Compassion Understood to host webinar sharing insights from research with over 500 owners about their experiences at the end-of-life of their pets. Managing Director, Doug Muir, will give recommendations for best client support at this sensitive time.
Veterinary training company Compassion Understood has opened registrations for a free webinar ‘End-of-life client care: why it’s a must-do, not a nice-to-do!’ taking place on October 5th at 8pm. Open to all veterinary practice staff, the webinar will focus on the findings of Compassion Understood’s research with both pet owners and with veterinary staff about end-of-life management. The research shows a disconnect between what pet owners want, which is more openness around the subject and additional support, and reluctance of veterinary staff to engage with the topic for fear of upsetting their clients.
Compassion Understood’s pet owner research¹ showed that up to 19% of clients do not return to the same practice after the loss of their pet with a new one. The causes are multifactorial but include feedback around the end-of-life experience within the clinic.
Other research shows that veterinary staff can have a direct impact on the level of grief experienced by a pet owner. ² Doug will discuss the findings of both studies and outline how with additional support, clients can be helped through their end-of-life experience so that they feel confident in returning to their veterinary clinic with a new pet.
Doug said, “We want to give vet staff the knowledge and the tools to feel equipped to deal with end-of-life situations. I’ve spoken to many vets and nurses who are afraid to say anything to their clients about the death of their pet, until that very final consultation, and by that stage, it’s often too late. The impression is already made. This may be why one study showed that clients still left, despite saying they were satisfied with their euthanasia experience. The owner is going to remember so much more about their pet’s passing than we think – the conversations on the phone, the discussions about whether to PTS or not, what to do about their pet’s body. These conversations are often difficult to have – for example, staff are afraid to say the wrong thing and so say nothing, or keep the conversation very clinical and efficient. But with a proactive focus on communication, there’s so much more support that can be given. I’m looking forward to sharing the findings of our research so that we help practices feel more comfortable and confident in this tricky area.”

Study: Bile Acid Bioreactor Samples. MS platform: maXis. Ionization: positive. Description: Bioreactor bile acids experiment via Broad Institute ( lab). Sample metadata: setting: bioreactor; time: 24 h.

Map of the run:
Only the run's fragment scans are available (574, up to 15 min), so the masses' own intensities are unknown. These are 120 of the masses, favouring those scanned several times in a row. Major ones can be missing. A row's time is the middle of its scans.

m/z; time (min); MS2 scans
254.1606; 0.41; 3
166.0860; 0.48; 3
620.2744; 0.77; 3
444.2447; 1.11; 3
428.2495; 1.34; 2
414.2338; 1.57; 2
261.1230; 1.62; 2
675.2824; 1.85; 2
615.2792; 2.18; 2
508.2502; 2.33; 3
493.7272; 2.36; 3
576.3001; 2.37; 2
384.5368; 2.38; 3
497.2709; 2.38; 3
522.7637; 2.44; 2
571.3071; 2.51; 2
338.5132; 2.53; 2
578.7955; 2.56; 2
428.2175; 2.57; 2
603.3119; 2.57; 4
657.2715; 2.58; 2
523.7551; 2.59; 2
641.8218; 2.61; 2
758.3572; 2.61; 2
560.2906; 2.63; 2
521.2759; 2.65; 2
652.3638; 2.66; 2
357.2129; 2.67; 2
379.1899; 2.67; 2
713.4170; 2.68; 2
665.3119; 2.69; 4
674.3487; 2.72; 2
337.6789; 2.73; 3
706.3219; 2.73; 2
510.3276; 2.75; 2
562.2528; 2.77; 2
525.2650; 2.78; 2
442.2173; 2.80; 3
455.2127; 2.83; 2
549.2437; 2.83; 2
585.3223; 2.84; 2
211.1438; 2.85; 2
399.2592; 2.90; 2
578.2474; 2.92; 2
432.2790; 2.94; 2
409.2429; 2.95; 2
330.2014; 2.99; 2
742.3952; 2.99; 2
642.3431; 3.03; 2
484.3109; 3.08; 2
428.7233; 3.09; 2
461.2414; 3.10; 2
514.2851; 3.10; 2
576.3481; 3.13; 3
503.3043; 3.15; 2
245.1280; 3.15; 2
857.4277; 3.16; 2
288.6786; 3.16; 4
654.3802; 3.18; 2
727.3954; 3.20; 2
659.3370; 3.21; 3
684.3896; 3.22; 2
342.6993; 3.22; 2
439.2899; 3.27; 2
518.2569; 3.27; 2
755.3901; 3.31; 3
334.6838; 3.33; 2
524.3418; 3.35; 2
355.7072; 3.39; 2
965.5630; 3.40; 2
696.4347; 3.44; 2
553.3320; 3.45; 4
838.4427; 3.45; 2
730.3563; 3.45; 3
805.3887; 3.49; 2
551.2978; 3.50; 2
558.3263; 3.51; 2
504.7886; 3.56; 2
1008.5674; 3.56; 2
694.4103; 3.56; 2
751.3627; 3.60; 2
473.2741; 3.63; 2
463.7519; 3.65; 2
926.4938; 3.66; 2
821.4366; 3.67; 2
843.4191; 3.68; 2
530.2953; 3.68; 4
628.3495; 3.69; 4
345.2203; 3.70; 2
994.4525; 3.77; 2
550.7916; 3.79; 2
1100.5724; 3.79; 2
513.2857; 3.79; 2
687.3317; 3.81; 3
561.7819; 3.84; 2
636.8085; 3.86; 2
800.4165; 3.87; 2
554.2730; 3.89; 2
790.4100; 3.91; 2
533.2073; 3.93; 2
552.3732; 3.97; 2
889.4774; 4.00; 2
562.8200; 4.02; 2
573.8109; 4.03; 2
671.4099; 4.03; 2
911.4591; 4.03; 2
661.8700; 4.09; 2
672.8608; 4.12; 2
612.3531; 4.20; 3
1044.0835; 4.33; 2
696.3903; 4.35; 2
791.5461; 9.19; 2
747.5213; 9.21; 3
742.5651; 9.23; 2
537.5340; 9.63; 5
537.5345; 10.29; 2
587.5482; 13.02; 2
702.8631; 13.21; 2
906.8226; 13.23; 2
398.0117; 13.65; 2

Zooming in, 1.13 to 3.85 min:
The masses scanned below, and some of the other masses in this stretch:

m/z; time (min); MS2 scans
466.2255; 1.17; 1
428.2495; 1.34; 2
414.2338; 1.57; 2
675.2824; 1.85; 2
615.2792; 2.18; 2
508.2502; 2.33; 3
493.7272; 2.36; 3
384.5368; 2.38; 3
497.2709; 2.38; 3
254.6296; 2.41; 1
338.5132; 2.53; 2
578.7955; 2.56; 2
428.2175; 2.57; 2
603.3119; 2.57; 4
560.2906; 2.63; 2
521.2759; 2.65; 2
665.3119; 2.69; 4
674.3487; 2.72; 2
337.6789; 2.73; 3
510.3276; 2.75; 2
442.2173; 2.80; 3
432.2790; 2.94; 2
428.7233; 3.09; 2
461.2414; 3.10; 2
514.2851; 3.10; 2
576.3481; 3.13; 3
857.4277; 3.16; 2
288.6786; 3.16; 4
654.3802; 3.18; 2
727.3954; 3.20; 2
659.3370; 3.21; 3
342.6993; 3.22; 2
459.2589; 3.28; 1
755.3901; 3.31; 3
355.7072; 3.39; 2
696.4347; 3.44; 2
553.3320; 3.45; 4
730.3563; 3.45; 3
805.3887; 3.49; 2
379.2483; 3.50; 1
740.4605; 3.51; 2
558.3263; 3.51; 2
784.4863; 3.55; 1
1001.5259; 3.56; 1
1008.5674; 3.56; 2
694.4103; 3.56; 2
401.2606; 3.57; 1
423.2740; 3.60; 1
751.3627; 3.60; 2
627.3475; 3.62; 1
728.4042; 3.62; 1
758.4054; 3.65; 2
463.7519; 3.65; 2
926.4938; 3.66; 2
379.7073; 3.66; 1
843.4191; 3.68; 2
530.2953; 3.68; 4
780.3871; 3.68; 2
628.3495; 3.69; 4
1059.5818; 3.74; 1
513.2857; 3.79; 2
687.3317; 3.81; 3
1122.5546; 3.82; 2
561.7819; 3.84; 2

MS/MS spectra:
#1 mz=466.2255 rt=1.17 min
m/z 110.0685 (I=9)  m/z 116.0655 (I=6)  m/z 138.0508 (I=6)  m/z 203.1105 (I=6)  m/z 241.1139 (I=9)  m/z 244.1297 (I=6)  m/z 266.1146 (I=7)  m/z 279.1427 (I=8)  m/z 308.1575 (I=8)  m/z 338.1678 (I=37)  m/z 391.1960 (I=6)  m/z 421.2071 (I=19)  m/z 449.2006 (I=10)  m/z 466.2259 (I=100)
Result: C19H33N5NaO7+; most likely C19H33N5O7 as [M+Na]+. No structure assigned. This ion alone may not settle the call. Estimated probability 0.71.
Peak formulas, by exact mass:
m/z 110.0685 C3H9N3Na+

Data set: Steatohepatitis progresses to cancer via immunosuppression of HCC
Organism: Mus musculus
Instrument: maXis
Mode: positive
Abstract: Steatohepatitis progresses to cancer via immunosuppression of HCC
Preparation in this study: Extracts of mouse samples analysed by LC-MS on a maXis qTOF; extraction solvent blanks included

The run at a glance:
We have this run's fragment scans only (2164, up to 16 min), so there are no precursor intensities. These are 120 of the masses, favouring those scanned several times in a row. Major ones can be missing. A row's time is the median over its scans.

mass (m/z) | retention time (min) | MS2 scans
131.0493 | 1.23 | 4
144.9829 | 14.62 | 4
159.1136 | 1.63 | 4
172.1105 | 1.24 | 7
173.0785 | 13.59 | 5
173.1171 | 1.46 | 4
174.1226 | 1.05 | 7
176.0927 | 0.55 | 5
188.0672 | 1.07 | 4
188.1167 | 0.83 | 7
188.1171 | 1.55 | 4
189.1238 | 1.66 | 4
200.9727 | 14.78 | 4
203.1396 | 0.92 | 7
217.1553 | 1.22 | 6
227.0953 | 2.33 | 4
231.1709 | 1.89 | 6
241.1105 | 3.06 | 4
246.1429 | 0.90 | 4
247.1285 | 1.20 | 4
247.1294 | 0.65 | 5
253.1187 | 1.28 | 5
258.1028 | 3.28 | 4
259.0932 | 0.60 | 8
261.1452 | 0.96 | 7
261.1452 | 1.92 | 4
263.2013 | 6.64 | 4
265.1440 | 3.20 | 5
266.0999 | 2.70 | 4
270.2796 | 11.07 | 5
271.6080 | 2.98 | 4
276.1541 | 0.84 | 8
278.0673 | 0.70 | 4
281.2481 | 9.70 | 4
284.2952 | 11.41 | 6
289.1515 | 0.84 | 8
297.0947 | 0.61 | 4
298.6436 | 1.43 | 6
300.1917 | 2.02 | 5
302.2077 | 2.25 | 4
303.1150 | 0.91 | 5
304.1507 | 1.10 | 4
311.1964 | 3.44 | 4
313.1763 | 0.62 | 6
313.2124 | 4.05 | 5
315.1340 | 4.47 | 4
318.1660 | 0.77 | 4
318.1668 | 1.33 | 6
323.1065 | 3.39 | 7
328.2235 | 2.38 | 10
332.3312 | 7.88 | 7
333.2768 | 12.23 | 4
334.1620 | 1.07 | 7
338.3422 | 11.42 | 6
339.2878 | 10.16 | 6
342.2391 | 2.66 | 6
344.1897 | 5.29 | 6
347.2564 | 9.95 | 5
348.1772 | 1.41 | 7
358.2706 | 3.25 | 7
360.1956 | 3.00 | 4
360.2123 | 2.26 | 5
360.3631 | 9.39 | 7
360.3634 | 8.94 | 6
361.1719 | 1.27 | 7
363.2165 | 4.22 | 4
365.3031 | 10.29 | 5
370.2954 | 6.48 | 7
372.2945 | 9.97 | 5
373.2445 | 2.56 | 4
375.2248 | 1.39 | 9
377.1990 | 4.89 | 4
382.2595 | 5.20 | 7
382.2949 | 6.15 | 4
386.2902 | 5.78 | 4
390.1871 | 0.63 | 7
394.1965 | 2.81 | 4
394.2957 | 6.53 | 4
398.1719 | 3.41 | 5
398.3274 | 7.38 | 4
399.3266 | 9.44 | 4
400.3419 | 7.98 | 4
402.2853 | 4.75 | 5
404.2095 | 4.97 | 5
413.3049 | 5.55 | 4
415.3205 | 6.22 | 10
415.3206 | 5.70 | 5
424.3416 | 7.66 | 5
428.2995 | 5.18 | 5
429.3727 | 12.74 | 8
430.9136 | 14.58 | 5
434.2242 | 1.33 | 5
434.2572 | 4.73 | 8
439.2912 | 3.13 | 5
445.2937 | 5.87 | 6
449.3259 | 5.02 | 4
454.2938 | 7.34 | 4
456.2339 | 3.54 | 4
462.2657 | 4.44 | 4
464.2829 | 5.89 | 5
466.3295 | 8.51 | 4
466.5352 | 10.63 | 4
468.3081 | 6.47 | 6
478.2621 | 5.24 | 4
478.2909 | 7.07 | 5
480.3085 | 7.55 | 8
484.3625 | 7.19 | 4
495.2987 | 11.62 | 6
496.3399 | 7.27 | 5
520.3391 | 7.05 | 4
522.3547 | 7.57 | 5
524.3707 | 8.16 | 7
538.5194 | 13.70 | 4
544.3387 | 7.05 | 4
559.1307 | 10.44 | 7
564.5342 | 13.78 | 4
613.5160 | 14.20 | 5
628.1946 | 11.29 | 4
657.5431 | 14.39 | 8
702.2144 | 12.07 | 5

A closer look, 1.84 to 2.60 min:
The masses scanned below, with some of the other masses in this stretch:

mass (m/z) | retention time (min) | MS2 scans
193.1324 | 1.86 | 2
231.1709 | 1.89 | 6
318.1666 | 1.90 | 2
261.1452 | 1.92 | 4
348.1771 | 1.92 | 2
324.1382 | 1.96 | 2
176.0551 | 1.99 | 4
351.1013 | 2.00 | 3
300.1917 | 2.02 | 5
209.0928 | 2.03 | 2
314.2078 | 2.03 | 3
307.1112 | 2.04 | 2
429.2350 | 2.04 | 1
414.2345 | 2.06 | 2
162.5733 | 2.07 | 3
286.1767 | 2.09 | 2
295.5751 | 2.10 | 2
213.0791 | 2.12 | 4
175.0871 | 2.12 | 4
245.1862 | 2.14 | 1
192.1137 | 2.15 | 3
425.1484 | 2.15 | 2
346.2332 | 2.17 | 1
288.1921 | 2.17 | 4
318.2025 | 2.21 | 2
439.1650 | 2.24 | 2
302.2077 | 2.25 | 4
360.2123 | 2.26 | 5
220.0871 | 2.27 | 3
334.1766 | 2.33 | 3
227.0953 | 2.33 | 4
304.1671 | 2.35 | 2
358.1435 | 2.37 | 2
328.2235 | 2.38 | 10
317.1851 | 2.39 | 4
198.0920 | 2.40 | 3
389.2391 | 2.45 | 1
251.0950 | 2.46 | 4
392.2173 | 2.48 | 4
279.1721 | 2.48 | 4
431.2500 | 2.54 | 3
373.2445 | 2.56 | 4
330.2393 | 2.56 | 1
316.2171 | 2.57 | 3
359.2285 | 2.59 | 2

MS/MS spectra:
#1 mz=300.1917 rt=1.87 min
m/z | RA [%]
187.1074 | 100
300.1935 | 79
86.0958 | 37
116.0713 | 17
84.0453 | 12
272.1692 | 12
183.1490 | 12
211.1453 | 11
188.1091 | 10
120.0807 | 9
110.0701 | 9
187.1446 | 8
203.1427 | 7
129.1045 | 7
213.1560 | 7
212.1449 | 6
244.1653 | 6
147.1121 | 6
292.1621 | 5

Compassion Understood was launched earlier this year, with the intention of helping both veterinary practices and pet owners. The website, http://www.compassionunderstood.com, has a strong pet owner emphasis, and veterinary practices are encouraged to direct their pet owners there for reliable, clear end-of-life information, written by veterinary professionals.
The site also contains a veterinary portal where practice team members can access online training in end-of-life, as well as topical blogs and other information. The training programme has been put together with the help of end-of-life vet Dr Susan Gregersen and education/communication expert Dr Jenny Moffett. Modules include clinical aspects of assessing quality of life, decision-making around end-of-life, pre-euthanasia preparation, as well as front-of-house client care. Other aspects covered are the emotional and psychological aspects of losing a pet, as well as how to protect the practice team from compassion fatigue or emotional depletion.